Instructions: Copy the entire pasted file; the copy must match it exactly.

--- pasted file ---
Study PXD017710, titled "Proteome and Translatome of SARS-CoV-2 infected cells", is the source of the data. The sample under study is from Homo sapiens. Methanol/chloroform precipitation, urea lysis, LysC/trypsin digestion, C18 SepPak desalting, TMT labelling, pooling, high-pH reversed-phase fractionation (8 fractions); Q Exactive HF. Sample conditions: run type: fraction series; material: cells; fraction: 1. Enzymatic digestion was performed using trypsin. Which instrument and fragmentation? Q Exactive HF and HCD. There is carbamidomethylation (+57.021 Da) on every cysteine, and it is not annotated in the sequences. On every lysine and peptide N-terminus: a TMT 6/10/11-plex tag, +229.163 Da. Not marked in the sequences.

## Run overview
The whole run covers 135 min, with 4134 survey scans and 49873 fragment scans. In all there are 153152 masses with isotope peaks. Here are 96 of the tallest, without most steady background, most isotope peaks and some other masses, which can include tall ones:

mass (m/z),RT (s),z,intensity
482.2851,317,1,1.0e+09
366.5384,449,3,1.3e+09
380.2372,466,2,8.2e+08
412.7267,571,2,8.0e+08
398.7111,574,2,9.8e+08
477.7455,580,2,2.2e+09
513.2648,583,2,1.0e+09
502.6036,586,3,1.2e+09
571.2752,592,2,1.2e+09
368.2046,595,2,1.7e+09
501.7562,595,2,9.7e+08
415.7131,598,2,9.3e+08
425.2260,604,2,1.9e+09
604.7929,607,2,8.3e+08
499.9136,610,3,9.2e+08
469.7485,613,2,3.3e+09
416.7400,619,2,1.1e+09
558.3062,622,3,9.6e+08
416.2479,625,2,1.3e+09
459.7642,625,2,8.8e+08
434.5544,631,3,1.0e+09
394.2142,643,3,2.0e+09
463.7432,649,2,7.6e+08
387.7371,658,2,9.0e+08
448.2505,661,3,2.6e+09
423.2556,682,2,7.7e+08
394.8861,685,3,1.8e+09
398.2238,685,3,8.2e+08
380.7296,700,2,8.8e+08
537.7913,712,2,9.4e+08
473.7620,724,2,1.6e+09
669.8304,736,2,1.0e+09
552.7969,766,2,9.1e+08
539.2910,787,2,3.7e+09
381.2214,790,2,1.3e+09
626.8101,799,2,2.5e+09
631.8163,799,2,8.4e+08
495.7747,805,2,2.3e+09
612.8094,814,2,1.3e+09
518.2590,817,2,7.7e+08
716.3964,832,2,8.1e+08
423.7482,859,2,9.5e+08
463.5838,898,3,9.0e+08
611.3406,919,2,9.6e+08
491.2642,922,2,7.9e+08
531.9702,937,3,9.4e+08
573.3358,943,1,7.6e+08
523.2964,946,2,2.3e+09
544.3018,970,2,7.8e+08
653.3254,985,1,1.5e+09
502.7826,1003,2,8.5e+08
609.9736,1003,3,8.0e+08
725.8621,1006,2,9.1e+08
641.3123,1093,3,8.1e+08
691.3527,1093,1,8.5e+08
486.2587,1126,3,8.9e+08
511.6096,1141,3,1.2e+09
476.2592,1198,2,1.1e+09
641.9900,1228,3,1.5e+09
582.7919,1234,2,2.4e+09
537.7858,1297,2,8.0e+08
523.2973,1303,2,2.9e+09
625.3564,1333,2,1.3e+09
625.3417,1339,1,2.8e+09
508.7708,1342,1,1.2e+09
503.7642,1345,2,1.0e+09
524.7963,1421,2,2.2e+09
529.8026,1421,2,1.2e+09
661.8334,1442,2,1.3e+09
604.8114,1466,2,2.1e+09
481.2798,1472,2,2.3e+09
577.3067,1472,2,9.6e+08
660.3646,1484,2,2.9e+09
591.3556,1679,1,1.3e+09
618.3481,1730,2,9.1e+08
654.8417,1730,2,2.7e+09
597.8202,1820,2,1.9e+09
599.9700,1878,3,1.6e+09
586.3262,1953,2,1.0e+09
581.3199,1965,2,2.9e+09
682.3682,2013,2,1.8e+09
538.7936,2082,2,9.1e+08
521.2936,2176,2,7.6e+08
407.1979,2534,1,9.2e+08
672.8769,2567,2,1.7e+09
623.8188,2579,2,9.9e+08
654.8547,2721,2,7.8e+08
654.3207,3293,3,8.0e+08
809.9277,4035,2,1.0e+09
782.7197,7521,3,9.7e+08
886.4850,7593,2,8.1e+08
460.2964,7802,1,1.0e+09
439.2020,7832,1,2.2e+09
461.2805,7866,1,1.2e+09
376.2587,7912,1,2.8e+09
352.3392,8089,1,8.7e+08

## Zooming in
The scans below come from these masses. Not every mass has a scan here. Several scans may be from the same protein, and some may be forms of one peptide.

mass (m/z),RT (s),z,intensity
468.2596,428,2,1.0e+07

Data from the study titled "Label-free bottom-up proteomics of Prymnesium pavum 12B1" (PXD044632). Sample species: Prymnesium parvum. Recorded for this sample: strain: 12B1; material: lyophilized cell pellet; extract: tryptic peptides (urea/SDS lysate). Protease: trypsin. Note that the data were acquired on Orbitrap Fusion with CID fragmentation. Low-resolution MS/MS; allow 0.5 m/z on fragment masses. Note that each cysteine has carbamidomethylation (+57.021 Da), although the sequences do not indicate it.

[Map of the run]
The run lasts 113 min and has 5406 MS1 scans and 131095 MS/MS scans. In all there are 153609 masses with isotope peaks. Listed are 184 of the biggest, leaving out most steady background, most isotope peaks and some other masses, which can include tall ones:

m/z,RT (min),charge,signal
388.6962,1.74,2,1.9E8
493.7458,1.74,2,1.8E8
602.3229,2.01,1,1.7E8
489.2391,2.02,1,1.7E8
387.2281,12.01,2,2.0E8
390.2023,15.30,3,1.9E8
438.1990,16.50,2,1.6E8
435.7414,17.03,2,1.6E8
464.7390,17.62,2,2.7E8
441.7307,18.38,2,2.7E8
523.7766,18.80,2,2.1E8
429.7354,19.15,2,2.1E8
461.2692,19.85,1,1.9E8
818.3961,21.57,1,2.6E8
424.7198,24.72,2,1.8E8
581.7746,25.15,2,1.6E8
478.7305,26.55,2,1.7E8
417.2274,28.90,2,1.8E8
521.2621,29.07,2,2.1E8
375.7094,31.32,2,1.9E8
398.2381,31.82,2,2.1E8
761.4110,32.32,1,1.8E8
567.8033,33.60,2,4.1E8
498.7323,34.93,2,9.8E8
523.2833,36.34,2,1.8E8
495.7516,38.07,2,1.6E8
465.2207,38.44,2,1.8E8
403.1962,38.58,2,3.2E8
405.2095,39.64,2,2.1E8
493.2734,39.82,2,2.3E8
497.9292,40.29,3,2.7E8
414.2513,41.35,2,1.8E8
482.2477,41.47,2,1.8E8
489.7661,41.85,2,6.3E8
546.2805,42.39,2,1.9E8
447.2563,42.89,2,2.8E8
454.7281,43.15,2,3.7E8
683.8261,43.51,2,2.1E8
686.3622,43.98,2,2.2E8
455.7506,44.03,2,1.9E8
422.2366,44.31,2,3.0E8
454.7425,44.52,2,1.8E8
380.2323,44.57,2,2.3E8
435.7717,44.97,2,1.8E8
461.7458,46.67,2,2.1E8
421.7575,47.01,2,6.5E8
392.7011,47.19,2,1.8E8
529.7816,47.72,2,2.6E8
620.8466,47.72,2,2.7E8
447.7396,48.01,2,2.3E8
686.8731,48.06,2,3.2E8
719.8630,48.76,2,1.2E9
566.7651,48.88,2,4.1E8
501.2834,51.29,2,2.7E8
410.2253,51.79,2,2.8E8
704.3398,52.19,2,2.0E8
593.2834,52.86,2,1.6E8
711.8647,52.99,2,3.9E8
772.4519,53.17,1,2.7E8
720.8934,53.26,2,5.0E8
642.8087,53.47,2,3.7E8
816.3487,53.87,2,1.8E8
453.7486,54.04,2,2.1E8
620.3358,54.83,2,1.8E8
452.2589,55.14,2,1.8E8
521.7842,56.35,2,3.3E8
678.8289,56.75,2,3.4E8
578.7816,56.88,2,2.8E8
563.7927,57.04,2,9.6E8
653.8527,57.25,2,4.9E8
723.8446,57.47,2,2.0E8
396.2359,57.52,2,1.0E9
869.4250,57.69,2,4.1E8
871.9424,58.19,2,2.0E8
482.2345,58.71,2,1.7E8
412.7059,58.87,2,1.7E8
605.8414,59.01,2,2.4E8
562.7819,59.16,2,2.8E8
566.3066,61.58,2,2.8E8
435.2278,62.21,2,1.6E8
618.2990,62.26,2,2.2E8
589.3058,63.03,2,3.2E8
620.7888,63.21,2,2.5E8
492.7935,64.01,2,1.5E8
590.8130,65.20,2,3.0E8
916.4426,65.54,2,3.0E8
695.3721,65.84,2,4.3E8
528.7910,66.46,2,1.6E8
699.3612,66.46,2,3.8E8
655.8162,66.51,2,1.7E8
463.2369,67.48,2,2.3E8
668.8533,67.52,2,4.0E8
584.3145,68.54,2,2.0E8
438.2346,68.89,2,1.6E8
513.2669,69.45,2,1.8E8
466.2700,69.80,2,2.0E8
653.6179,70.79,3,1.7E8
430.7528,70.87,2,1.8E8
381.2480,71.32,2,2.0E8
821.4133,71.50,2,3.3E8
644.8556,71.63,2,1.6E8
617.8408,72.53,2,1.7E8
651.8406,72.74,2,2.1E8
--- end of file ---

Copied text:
Study PXD017710, titled "Proteome and Translatome of SARS-CoV-2 infected cells", is the source of the data. The sample under study is from Homo sapiens. Methanol/chloroform precipitation, urea lysis, LysC/trypsin digestion, C18 SepPak desalting, TMT labelling, pooling, high-pH reversed-phase fractionation (8 fractions); Q Exactive HF. Sample conditions: run type: fraction series; material: cells; fraction: 1. Enzymatic digestion was performed using trypsin. Which instrument and fragmentation? Q Exactive HF and HCD. There is carbamidomethylation (+57.021 Da) on every cysteine, and it is not annotated in the sequences. On every lysine and peptide N-terminus: a TMT 6/10/11-plex tag, +229.163 Da. Not marked in the sequences.

## Run overview
The whole run covers 135 min, with 4134 survey scans and 49873 fragment scans. In all there are 153152 masses with isotope peaks. Here are 96 of the tallest, without most steady background, most isotope peaks and some other masses, which can include tall ones:

mass (m/z),RT (s),z,intensity
482.2851,317,1,1.0e+09
366.5384,449,3,1.3e+09
380.2372,466,2,8.2e+08
412.7267,571,2,8.0e+08
398.7111,574,2,9.8e+08
477.7455,580,2,2.2e+09
513.2648,583,2,1.0e+09
502.6036,586,3,1.2e+09
571.2752,592,2,1.2e+09
368.2046,595,2,1.7e+09
501.7562,595,2,9.7e+08
415.7131,598,2,9.3e+08
425.2260,604,2,1.9e+09
604.7929,607,2,8.3e+08
499.9136,610,3,9.2e+08
469.7485,613,2,3.3e+09
416.7400,619,2,1.1e+09
558.3062,622,3,9.6e+08
416.2479,625,2,1.3e+09
459.7642,625,2,8.8e+08
434.5544,631,3,1.0e+09
394.2142,643,3,2.0e+09
463.7432,649,2,7.6e+08
387.7371,658,2,9.0e+08
448.2505,661,3,2.6e+09
423.2556,682,2,7.7e+08
394.8861,685,3,1.8e+09
398.2238,685,3,8.2e+08
380.7296,700,2,8.8e+08
537.7913,712,2,9.4e+08
473.7620,724,2,1.6e+09
669.8304,736,2,1.0e+09
552.7969,766,2,9.1e+08
539.2910,787,2,3.7e+09
381.2214,790,2,1.3e+09
626.8101,799,2,2.5e+09
631.8163,799,2,8.4e+08
495.7747,805,2,2.3e+09
612.8094,814,2,1.3e+09
518.2590,817,2,7.7e+08
716.3964,832,2,8.1e+08
423.7482,859,2,9.5e+08
463.5838,898,3,9.0e+08
611.3406,919,2,9.6e+08
491.2642,922,2,7.9e+08
531.9702,937,3,9.4e+08
573.3358,943,1,7.6e+08
523.2964,946,2,2.3e+09
544.3018,970,2,7.8e+08
653.3254,985,1,1.5e+09
502.7826,1003,2,8.5e+08
609.9736,1003,3,8.0e+08
725.8621,1006,2,9.1e+08
641.3123,1093,3,8.1e+08
691.3527,1093,1,8.5e+08
486.2587,1126,3,8.9e+08
511.6096,1141,3,1.2e+09
476.2592,1198,2,1.1e+09
641.9900,1228,3,1.5e+09
582.7919,1234,2,2.4e+09
537.7858,1297,2,8.0e+08
523.2973,1303,2,2.9e+09
625.3564,1333,2,1.3e+09
625.3417,1339,1,2.8e+09
508.7708,1342,1,1.2e+09
503.7642,1345,2,1.0e+09
524.7963,1421,2,2.2e+09
529.8026,1421,2,1.2e+09
661.8334,1442,2,1.3e+09
604.8114,1466,2,2.1e+09
481.2798,1472,2,2.3e+09
577.3067,1472,2,9.6e+08
660.3646,1484,2,2.9e+09
591.3556,1679,1,1.3e+09
618.3481,1730,2,9.1e+08
654.8417,1730,2,2.7e+09
597.8202,1820,2,1.9e+09
599.9700,1878,3,1.6e+09
586.3262,1953,2,1.0e+09
581.3199,1965,2,2.9e+09
682.3682,2013,2,1.8e+09
538.7936,2082,2,9.1e+08
521.2936,2176,2,7.6e+08
407.1979,2534,1,9.2e+08
672.8769,2567,2,1.7e+09
623.8188,2579,2,9.9e+08
654.8547,2721,2,7.8e+08
654.3207,3293,3,8.0e+08
809.9277,4035,2,1.0e+09
782.7197,7521,3,9.7e+08
886.4850,7593,2,8.1e+08
460.2964,7802,1,1.0e+09
439.2020,7832,1,2.2e+09
461.2805,7866,1,1.2e+09
376.2587,7912,1,2.8e+09
352.3392,8089,1,8.7e+08

## Zooming in
The scans below come from these masses. Not every mass has a scan here. Several scans may be from the same protein, and some may be forms of one peptide.

mass (m/z),RT (s),z,intensity
468.2596,428,2,1.0e+07

Data from the study titled "Label-free bottom-up proteomics of Prymnesium pavum 12B1" (PXD044632). Sample species: Prymnesium parvum. Recorded for this sample: strain: 12B1; material: lyophilized cell pellet; extract: tryptic peptides (urea/SDS lysate). Protease: trypsin. Note that the data were acquired on Orbitrap Fusion with CID fragmentation. Low-resolution MS/MS; allow 0.5 m/z on fragment masses. Note that each cysteine has carbamidomethylation (+57.021 Da), although the sequences do not indicate it.

[Map of the run]
The run lasts 113 min and has 5406 MS1 scans and 131095 MS/MS scans. In all there are 153609 masses with isotope peaks. Listed are 184 of the biggest, leaving out most steady background, most isotope peaks and some other masses, which can include tall ones:

m/z,RT (min),charge,signal
388.6962,1.74,2,1.9E8
493.7458,1.74,2,1.8E8
602.3229,2.01,1,1.7E8
489.2391,2.02,1,1.7E8
387.2281,12.01,2,2.0E8
390.2023,15.30,3,1.9E8
438.1990,16.50,2,1.6E8
435.7414,17.03,2,1.6E8
464.7390,17.62,2,2.7E8
441.7307,18.38,2,2.7E8
523.7766,18.80,2,2.1E8
429.7354,19.15,2,2.1E8
461.2692,19.85,1,1.9E8
818.3961,21.57,1,2.6E8
424.7198,24.72,2,1.8E8
581.7746,25.15,2,1.6E8
478.7305,26.55,2,1.7E8
417.2274,28.90,2,1.8E8
521.2621,29.07,2,2.1E8
375.7094,31.32,2,1.9E8
398.2381,31.82,2,2.1E8
761.4110,32.32,1,1.8E8
567.8033,33.60,2,4.1E8
498.7323,34.93,2,9.8E8
523.2833,36.34,2,1.8E8
495.7516,38.07,2,1.6E8
465.2207,38.44,2,1.8E8
403.1962,38.58,2,3.2E8
405.2095,39.64,2,2.1E8
493.2734,39.82,2,2.3E8
497.9292,40.29,3,2.7E8
414.2513,41.35,2,1.8E8
482.2477,41.47,2,1.8E8
489.7661,41.85,2,6.3E8
546.2805,42.39,2,1.9E8
447.2563,42.89,2,2.8E8
454.7281,43.15,2,3.7E8
683.8261,43.51,2,2.1E8
686.3622,43.98,2,2.2E8
455.7506,44.03,2,1.9E8
422.2366,44.31,2,3.0E8
454.7425,44.52,2,1.8E8
380.2323,44.57,2,2.3E8
435.7717,44.97,2,1.8E8
461.7458,46.67,2,2.1E8
421.7575,47.01,2,6.5E8
392.7011,47.19,2,1.8E8
529.7816,47.72,2,2.6E8
620.8466,47.72,2,2.7E8
447.7396,48.01,2,2.3E8
686.8731,48.06,2,3.2E8
719.8630,48.76,2,1.2E9
566.7651,48.88,2,4.1E8
501.2834,51.29,2,2.7E8
410.2253,51.79,2,2.8E8
704.3398,52.19,2,2.0E8
593.2834,52.86,2,1.6E8
711.8647,52.99,2,3.9E8
772.4519,53.17,1,2.7E8
720.8934,53.26,2,5.0E8
642.8087,53.47,2,3.7E8
816.3487,53.87,2,1.8E8
453.7486,54.04,2,2.1E8
620.3358,54.83,2,1.8E8
452.2589,55.14,2,1.8E8
521.7842,56.35,2,3.3E8
678.8289,56.75,2,3.4E8
578.7816,56.88,2,2.8E8
563.7927,57.04,2,9.6E8
653.8527,57.25,2,4.9E8
723.8446,57.47,2,2.0E8
396.2359,57.52,2,1.0E9
869.4250,57.69,2,4.1E8
871.9424,58.19,2,2.0E8
482.2345,58.71,2,1.7E8
412.7059,58.87,2,1.7E8
605.8414,59.01,2,2.4E8
562.7819,59.16,2,2.8E8
566.3066,61.58,2,2.8E8
435.2278,62.21,2,1.6E8
618.2990,62.26,2,2.2E8
589.3058,63.03,2,3.2E8
620.7888,63.21,2,2.5E8
492.7935,64.01,2,1.5E8
590.8130,65.20,2,3.0E8
916.4426,65.54,2,3.0E8
695.3721,65.84,2,4.3E8
528.7910,66.46,2,1.6E8
699.3612,66.46,2,3.8E8
655.8162,66.51,2,1.7E8
463.2369,67.48,2,2.3E8
668.8533,67.52,2,4.0E8
584.3145,68.54,2,2.0E8
438.2346,68.89,2,1.6E8
513.2669,69.45,2,1.8E8
466.2700,69.80,2,2.0E8
653.6179,70.79,3,1.7E8
430.7528,70.87,2,1.8E8
381.2480,71.32,2,2.0E8
821.4133,71.50,2,3.3E8
644.8556,71.63,2,1.6E8
617.8408,72.53,2,1.7E8
651.8406,72.74,2,2.1E8